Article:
By Frank Warren
James DeGale, David Price and Tony Jefferies all medalled for Great Britain at the 2008 Beijing Olympics but it’s commonly accepted that Birmingham southpaw Frankie Gavin was the most gifted boxer on that squad. Alas, ‘Funtime Frankie’ – still the only Brit to win a world amateur title when he triumphed in Chicago at 2007 – failed the weight in China when he was a hot favourite to bring home the gold medal.
After signing with me in February 2009, the pride of Brum exploded onto the pro scene, stopping eight of his first nine opponents and effortlessly adding more spite and body punching to the brilliant skills, speed and footwork that made him literally untouchable in the amateur code. It seemed he was heading for the very top, very quickly.
But last year the little magician encountered serious family related personal problems which led to a loss of focus and consequent loss of form. After two victorious but decidedly average performances for the WBO InterContinental title, Frankie cried off the night before he was due to headline a live BoxNation show at the York Hall last October. I wasn’t happy. He needed to sort himself out and I told him as much. Bluntly!
Thankfully, it appears he has dumped the ‘Funtime’ image! After stints away in Manchester and London, he is now basing himself back in Birmingham and has re-united with Tom Chaney, his ex-amateur coach who takes no nonsense.
When he resurfaced with a brace of stoppage wins earlier this year, the 27-year-old appeared close to his mercurial best and, next Thursday, he has a huge chance to atone when he challenges former WBC light-welter king Junior Witter for the British welterweight title.
It’s easily his stiffest test as a pro but, on form, Gavin is a joy to behold; a stylish, beautifully balanced box-fighter. Now he appears to have peace in his mind again, I expect he’ll have way too much for Witter.
George Best and Alex Higgins provide proof that you can’t prosper on talent alone. However, if Gavin really lives the life, he can still achieve whatever he chooses in this sport. He’s that good.
Ricky Burns, arguably the hottest ticket in British boxing at the minute following his four round demolition of Kevin Mitchell this month, makes a swift return to business when he fronts my Christmas show at London’s ExCel Arena on December 15th.
After scalping Rocky Martinez, Michael Katsidis, Paulus Moses and Mitchell – four of the best – over the last two years, some think the Scot is entitled to a less taxing voluntary defence. However, I’m not sure Walsh will oblige him.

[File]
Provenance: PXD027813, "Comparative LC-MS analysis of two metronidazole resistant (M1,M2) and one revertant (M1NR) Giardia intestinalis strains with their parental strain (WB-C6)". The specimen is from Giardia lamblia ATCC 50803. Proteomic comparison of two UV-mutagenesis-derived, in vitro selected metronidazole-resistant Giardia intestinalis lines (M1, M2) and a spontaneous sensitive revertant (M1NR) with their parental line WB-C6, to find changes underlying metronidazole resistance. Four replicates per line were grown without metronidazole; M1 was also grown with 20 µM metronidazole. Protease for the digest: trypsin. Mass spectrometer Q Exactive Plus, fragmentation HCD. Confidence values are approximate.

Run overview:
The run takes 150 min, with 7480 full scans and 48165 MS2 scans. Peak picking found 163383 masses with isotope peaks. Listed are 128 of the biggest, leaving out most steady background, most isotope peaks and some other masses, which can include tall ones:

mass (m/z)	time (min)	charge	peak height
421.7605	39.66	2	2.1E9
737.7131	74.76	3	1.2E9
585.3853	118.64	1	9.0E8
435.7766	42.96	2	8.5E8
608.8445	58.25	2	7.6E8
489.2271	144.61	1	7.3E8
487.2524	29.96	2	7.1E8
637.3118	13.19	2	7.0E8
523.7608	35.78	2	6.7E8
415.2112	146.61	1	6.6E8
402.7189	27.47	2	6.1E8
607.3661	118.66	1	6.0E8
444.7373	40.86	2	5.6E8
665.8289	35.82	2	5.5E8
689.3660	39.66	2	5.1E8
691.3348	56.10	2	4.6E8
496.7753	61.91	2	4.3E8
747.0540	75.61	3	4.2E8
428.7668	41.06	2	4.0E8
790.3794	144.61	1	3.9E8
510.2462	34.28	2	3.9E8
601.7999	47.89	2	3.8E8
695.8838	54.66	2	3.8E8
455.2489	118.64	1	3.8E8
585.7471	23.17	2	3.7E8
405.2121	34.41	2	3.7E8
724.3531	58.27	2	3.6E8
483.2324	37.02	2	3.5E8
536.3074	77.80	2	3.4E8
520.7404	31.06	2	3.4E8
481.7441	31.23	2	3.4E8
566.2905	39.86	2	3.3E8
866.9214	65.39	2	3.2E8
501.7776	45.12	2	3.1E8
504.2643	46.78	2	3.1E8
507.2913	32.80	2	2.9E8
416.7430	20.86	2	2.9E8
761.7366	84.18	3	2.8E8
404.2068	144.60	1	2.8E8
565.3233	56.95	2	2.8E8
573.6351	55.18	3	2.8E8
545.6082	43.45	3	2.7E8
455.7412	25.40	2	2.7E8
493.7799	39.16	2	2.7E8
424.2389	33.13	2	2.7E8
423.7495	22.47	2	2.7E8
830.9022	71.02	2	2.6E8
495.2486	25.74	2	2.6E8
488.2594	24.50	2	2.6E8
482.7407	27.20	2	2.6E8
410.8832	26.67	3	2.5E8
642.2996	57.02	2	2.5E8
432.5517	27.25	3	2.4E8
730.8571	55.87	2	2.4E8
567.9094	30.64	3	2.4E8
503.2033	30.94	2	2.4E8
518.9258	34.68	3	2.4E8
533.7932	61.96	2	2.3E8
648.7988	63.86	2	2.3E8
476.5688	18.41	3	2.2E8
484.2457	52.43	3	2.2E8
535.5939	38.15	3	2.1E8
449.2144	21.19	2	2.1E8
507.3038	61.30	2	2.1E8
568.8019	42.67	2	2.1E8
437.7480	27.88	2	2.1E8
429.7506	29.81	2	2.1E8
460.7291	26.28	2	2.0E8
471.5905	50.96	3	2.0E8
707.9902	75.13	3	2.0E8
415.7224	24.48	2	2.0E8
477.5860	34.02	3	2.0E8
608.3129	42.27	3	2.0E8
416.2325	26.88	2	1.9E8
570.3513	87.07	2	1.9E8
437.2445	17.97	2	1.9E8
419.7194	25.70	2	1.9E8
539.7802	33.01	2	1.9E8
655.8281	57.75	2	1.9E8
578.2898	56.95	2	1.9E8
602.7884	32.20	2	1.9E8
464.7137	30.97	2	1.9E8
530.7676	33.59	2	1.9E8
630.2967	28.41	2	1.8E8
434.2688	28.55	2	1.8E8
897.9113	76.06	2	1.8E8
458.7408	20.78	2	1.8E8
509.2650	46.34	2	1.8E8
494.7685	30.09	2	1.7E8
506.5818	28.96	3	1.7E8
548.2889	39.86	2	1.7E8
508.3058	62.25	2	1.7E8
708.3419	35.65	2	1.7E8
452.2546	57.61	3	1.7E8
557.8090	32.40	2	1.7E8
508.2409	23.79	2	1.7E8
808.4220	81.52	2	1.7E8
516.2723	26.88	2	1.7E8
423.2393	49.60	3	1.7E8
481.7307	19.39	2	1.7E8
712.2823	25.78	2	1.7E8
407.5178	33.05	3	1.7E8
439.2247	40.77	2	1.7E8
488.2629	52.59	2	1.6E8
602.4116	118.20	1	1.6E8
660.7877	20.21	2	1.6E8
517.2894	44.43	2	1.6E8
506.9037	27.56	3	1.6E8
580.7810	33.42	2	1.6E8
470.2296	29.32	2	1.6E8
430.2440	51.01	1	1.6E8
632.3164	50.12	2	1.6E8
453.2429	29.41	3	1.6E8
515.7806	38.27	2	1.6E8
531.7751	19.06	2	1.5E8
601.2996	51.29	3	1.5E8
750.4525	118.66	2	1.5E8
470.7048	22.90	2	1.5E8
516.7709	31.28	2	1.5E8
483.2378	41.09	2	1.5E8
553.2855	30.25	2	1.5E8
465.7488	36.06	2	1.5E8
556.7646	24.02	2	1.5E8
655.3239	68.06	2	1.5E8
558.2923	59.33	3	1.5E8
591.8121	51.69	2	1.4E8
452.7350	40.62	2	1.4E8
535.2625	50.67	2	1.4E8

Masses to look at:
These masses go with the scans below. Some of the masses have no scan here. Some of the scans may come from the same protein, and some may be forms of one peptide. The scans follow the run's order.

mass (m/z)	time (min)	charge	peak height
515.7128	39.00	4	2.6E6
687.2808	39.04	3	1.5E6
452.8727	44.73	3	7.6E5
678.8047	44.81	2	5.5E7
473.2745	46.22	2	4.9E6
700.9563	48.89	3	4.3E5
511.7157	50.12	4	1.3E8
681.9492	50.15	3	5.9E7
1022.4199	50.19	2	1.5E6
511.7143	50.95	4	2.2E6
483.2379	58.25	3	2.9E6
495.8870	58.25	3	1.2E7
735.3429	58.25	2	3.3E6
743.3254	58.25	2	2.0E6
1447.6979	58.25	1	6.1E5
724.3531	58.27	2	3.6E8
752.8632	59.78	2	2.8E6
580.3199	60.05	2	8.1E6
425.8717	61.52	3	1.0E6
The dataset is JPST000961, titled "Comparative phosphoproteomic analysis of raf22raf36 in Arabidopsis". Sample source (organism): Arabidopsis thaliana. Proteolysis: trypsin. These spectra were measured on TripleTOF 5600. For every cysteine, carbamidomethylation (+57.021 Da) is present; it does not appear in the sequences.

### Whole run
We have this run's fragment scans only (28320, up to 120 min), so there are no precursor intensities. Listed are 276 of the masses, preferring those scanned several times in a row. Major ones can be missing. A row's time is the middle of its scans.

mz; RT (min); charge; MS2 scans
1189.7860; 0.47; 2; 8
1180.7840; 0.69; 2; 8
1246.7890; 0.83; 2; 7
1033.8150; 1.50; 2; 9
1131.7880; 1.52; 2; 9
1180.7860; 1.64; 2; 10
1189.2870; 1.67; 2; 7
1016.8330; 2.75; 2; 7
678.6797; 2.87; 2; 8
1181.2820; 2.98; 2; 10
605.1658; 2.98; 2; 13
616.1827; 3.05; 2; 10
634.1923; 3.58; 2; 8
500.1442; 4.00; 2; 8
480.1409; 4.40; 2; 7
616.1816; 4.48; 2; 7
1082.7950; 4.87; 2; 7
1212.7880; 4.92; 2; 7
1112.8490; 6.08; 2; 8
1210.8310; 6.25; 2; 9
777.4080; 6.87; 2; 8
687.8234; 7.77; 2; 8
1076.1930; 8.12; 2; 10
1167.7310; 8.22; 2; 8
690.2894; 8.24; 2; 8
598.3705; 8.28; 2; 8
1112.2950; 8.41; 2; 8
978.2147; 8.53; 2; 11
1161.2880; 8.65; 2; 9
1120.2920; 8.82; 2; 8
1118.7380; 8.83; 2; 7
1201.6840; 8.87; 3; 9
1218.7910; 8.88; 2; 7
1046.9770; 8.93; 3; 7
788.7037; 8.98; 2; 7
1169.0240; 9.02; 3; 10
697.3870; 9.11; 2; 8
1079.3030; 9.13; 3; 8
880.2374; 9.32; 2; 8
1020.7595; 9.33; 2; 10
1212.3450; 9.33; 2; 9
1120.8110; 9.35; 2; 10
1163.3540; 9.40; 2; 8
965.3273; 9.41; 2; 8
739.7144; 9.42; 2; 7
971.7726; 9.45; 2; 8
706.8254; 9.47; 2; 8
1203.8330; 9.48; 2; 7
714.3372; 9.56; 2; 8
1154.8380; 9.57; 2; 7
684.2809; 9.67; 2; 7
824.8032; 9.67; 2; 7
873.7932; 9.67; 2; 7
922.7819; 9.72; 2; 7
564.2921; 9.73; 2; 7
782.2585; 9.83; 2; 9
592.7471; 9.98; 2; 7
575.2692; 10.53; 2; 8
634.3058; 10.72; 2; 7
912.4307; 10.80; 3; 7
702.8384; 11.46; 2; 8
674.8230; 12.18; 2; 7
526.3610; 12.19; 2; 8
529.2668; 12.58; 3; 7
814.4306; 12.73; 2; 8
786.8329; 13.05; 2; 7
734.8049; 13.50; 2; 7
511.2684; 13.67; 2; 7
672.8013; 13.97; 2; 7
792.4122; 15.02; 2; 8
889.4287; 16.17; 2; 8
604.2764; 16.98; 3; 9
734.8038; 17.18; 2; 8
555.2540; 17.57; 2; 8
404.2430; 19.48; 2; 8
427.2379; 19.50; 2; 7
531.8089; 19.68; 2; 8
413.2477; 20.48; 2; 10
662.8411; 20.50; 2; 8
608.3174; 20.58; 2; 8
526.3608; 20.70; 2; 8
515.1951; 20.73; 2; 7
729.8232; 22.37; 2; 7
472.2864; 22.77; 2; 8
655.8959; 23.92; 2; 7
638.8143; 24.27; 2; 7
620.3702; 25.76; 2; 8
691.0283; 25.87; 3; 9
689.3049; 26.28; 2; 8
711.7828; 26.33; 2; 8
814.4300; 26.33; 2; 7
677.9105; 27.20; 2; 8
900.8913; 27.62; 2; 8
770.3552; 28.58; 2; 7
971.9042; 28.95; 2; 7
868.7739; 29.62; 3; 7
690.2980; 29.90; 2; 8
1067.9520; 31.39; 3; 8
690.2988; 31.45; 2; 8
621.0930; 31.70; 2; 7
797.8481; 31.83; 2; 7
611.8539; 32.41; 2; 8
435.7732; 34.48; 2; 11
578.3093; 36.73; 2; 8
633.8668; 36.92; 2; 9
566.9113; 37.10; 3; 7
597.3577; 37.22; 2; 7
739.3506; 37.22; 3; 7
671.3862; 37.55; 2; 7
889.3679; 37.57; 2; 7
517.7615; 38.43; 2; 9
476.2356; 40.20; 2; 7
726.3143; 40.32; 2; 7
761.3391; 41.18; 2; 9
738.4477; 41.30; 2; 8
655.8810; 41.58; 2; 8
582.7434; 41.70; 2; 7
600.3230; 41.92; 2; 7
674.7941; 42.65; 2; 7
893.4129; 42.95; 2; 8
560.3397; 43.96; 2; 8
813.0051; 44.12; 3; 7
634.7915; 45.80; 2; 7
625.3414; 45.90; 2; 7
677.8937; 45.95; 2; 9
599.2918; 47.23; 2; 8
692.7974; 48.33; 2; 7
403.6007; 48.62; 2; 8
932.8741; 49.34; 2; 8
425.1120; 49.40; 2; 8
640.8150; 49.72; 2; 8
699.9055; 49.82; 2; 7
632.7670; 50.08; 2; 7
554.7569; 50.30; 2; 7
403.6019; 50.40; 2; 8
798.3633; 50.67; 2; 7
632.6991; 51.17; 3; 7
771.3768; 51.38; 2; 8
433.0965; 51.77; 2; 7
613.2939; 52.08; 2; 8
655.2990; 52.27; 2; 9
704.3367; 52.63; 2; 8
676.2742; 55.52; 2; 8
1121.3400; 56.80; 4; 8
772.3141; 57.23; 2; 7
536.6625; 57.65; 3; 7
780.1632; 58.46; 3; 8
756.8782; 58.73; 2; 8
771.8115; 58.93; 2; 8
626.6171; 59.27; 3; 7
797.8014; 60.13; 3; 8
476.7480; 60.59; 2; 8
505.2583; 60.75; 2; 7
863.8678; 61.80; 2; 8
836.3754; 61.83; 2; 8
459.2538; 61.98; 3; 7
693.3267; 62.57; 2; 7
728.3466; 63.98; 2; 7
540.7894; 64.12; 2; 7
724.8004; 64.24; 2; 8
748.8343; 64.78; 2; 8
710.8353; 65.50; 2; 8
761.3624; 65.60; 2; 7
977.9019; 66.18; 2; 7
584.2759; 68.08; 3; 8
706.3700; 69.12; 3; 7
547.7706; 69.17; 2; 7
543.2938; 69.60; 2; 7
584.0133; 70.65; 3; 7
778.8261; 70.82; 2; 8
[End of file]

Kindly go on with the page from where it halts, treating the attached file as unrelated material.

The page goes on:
Formerly a Commonwealth super-feather champion, the Norfolk based action man is unbeaten in 13 with 10 stoppages. Coached by the vastly underrated Graham Everett (trainer of Herbie Hide, Jon Thaxton and Sam Sexton), Walsh is super tough, can box as well as bang and at 26, is no baby. One of the fittest fighters in the country, he’s received plenty of notice and effectively enjoys home advantage.
The man who calls himself ‘Destiny’ featured in 2011’s Domestic Fight Of The Year when he rose from a heavy knockdown to dramatically stop Edinburgh’s Paul Appleby in ten. His high octane style makes him one of the best supported fighters in the land and, with the East Anglia’s ‘Farmy Army’ expected to descend in droves, Walsh won’t be ‘rolling over’, that’s for sure.
Sure, he’ll start a huge outsider but Ricky entered as a similar underdog when he captured his first world title against Martinez. Upsets can happen in sport, as my team Arsenal discovered to their cost at Norwich last weekend!
A big shout out to all involved in the annual international charity boxing bash at The Grand Connaught Rooms in London’s West End last Wednesday.
England’s amateurs beat their German counterparts 4-2, but the real winners were charity Nordoff Robbins who help transform the lives of vulnerable children through music. Thousands of pounds were raised for the kids.
Recipient of the event’s annual Boxing Icon Award was Scottish amateur legend Dick McTaggart who reputedly won 610 of 634 contests plus gold medals at the Commonwealth, European and 1956 Olympic Games.